Last week President Obama defied the wild-eyed yammering of Republicans who claimed that any executive action addressing immigration reform would be be unconstitutional and mark him as a lawless tyrant who is thwarting the will of the American people. The President ignored their rancorous grumbling and announced a reasonable plan of prosecutorial discretion that has been invoked by every president for the past fifty years, and which 135 experts agree is legal. Not to mention, it is in keeping with our nation’s longstanding values of inclusion and opportunity.
Notwithstanding these facts, the GOP is so fixated on opposing anything that this president does, they took their positions to the media and brazenly lied. With characteristic lock-step unity, they insisted that they knew what Americans want and that Obama was flouting their clearly expressed wishes. Here is a sampling of their interpretation of the public mood:
- Sen. Ted Cruz: This last election was a referendum on amnesty. And the American people overwhelmingly rose up and said, no, we don’t want lawless amnesty.
- John Boehner: By ignoring the will of the American people, President Obama has cemented his legacy of lawlessness and squandered what little credibility he had left.
- Mitch McConnell: If President Obama acts in defiance of the people and imposes his will on the country, Congress will act.
- Sarah Palin: [Obama is] betraying our trust [by going] against the wishes of the American people.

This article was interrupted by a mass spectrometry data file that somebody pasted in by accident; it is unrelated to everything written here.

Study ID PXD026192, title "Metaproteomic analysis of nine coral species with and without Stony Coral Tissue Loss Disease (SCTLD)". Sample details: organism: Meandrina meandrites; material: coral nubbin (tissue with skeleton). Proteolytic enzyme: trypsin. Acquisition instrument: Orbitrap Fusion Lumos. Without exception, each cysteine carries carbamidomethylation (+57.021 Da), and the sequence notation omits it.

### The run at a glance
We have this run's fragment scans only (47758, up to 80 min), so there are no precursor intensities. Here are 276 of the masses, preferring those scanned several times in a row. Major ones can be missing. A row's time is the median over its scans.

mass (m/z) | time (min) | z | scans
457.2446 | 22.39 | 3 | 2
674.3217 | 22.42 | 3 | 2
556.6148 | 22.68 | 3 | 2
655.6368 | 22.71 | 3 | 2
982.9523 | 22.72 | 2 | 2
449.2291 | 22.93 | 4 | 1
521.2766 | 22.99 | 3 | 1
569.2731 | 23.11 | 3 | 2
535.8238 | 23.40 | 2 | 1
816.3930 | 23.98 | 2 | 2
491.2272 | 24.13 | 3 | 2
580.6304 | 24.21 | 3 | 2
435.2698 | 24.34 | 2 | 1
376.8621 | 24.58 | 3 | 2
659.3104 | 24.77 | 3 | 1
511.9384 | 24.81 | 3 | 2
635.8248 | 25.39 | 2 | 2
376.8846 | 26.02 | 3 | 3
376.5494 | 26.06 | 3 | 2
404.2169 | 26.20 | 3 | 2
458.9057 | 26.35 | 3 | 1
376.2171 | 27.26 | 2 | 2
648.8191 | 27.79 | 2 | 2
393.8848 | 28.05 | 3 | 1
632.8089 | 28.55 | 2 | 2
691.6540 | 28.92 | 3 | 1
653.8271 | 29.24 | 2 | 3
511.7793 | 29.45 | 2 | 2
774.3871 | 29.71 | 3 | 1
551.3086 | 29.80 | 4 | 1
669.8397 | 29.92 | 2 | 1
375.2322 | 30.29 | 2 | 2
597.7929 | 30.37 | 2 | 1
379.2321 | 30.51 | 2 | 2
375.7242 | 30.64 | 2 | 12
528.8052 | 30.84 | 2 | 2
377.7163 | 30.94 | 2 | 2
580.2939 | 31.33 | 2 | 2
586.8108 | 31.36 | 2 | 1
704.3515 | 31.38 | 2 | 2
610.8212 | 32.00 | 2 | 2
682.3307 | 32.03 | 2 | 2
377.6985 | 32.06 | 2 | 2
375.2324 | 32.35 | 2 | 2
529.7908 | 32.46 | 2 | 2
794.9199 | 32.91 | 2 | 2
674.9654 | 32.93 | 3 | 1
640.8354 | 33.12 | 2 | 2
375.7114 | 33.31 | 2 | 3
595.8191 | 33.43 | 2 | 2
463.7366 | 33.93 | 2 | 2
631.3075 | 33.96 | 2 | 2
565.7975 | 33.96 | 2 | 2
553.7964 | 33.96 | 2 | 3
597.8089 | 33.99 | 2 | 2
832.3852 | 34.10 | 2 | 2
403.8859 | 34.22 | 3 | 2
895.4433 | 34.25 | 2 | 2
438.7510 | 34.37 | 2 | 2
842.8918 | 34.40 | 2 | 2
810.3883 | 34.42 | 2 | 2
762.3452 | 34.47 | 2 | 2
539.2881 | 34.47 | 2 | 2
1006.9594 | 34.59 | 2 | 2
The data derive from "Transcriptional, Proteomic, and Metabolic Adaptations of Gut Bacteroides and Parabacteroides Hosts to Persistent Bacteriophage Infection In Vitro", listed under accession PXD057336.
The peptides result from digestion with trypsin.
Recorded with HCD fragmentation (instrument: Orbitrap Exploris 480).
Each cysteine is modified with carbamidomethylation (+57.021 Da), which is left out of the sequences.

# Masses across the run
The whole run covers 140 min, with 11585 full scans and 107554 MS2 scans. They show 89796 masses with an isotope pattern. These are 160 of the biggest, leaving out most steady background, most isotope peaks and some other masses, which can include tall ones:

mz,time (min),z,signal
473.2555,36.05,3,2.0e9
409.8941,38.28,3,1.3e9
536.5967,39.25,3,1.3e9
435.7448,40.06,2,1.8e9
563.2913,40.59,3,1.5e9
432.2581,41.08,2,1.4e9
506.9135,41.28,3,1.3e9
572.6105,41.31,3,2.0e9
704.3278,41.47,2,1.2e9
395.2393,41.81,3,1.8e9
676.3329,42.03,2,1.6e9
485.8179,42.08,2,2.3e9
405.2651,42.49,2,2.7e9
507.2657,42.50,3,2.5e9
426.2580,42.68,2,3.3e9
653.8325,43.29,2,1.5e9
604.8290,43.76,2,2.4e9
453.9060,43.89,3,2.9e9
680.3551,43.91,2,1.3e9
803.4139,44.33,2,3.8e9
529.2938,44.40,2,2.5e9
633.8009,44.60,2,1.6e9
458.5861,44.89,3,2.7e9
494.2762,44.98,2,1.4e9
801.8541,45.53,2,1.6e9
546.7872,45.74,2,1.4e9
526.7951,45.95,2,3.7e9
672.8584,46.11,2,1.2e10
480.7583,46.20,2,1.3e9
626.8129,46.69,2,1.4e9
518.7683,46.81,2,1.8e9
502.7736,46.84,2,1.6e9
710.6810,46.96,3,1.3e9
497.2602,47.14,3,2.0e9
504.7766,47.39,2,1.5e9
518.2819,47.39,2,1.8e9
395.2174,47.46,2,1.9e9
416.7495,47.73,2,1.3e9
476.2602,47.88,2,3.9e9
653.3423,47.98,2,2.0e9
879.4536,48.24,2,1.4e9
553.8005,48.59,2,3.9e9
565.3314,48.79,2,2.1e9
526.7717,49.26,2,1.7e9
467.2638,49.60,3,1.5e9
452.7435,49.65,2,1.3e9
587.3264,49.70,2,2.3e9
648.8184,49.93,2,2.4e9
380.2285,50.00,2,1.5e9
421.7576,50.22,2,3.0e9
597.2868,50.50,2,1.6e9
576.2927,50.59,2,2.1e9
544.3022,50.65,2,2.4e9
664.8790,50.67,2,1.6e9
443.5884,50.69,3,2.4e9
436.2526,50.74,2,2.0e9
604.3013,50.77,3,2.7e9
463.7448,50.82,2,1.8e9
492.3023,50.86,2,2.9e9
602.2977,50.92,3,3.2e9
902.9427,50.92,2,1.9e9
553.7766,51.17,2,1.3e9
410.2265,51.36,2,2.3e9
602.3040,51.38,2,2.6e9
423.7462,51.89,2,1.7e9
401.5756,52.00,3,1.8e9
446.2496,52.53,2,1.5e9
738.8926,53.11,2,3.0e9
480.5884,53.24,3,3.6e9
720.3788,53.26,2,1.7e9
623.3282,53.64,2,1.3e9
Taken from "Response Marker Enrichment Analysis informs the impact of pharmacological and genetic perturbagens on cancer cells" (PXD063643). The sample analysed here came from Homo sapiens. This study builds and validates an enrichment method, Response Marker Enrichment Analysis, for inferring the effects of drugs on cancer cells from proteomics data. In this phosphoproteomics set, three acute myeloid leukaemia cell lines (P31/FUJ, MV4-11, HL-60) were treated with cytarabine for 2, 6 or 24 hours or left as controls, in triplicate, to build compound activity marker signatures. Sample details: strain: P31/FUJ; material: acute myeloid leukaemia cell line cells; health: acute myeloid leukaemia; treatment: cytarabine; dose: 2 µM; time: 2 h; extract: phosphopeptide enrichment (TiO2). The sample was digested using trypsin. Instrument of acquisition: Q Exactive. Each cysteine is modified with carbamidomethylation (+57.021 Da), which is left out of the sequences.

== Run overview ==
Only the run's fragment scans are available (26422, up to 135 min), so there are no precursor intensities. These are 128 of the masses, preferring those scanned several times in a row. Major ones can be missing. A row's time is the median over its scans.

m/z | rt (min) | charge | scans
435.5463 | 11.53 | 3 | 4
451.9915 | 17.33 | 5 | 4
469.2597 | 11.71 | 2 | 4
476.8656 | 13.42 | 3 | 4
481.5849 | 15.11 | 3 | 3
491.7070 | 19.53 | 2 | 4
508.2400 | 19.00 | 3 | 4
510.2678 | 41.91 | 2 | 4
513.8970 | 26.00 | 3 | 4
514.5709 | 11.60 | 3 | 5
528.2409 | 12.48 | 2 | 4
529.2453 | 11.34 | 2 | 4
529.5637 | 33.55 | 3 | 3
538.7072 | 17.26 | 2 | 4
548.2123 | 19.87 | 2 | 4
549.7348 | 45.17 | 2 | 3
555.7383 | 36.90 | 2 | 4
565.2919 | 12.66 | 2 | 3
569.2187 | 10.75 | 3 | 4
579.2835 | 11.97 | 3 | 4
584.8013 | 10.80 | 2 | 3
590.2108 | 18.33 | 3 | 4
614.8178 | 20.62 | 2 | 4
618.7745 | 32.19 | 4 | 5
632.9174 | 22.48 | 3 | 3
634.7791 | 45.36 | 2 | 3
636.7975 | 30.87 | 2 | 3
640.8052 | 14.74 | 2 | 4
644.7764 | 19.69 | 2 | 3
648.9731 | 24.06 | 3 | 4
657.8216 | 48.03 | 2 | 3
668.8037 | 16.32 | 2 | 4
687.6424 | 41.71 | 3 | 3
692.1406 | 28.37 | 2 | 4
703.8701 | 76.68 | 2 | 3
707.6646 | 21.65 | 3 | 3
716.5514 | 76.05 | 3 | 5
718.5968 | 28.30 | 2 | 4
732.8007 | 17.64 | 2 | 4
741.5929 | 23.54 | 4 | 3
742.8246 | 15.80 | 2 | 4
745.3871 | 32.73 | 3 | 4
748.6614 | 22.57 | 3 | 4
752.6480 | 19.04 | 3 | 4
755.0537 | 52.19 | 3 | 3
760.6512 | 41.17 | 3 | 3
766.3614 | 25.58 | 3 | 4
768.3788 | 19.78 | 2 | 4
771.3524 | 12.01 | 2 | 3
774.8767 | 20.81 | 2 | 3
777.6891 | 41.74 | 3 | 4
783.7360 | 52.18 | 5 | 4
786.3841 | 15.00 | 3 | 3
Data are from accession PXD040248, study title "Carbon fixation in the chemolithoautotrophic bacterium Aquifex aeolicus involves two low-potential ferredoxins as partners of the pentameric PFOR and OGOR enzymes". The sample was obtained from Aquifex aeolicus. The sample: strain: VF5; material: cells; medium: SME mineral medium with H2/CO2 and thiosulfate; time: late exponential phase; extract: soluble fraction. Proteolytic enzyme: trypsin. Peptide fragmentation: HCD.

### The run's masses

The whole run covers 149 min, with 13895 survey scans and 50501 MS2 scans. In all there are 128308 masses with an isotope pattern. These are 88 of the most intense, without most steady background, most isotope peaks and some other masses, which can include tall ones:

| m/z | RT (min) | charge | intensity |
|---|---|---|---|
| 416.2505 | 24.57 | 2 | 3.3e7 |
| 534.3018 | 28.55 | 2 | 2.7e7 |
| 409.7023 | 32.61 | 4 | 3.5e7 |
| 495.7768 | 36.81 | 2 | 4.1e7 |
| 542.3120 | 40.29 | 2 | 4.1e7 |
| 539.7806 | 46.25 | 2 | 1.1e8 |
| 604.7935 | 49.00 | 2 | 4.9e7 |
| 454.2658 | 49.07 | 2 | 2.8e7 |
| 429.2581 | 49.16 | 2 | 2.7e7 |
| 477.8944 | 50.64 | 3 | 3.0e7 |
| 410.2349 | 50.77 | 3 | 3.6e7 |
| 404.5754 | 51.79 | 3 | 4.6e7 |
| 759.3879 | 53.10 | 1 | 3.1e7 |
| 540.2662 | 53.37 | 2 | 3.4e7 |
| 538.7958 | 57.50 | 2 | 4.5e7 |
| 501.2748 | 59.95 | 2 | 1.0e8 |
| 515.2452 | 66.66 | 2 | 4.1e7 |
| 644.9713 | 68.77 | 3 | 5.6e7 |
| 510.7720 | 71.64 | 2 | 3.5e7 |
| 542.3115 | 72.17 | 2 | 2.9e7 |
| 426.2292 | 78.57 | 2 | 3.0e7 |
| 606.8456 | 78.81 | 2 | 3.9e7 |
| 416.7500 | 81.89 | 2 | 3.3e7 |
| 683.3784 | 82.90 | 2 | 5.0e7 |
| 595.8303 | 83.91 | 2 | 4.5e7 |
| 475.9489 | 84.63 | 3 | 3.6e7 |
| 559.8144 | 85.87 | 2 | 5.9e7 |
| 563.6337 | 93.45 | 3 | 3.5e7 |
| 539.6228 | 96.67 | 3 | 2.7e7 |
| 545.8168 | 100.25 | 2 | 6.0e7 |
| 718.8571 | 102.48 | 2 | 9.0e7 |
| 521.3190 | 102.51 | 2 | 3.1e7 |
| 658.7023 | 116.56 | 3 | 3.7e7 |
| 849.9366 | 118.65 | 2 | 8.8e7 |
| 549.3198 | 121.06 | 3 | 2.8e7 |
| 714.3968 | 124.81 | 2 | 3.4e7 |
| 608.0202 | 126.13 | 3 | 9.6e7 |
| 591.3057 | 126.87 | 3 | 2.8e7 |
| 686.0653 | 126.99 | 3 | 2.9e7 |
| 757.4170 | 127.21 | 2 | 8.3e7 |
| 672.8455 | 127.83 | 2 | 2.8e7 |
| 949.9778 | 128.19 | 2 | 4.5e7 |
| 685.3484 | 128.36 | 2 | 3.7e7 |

- Sen. Jeff Sessions: The American people rebelled against the President’s executive amnesty.
- Rick Santorum: This unilateral action sends a message that the President believes his opinion should supersede the will of the American people and democratic process.
These statements could not be more definitive in their estimation of what the American people think about Obama’s executive action on immigration. They could also not be more wrong. Where these wingnuts got these ideas is a complete mystery. It certainly doesn’t reflect either the exit polling following the election earlier this month. Nor does it reflect the more recent polling that spelled out the precise conditions of the policy. Hart Research found that…
“…voters overwhelmingly backed President Obama’s move: 67 percent viewed it favorably, while just 28 percent viewed it unfavorably. The support was fairly bipartisan, with 91 percent of Democrats, 67 percent of Independents, and 41 percent of Republicans viewing the executive action favorably. Among Tea Party Republicans, however, 64 percent opposed the policy while just 30 percent viewed it favorably.”
Setting aside the Tea Party (always a good idea), it is clear that Obama’s views are more aligned to those of the American people than with the bombastic and presumptive Republicans. And not only do people support the President’s action, they agree that he is acting within law by 51% to 41%.
What is most curious about this whole debate is that the GOP has such hatred for the executive action Obama took, but they refuse to do the simplest, quickest thing to nullify it. All they have to do is pass a law. They don’t even have to write one. It already exists and was passed by a bipartisan majority in the Senate. If John Boehner would allow it to be voted on in the House it would pass tomorrow, be signed by the President and – poof – no executive action.
Instead the GOP talk of blocking every bill and presidential nominee that comes before them. They threaten to file lawsuits that would take years to wind their way through the courts and would be moot by the time they were heard. And they even raise the specter of impeachment, another ultra-drastic response that would take months and accomplish nothing but making Joe Biden the next president.
In conclusion, Obama is not acting like a tyrant and Americans don’t buy the criticism of him as one. However, Americans do favor his approach to immigration reform by wide margins despite the protestations from the GOP. The only thing that Republicans have to gain from their current strategy is a generous pension after they are retired from public service in 2016. We wish them luck.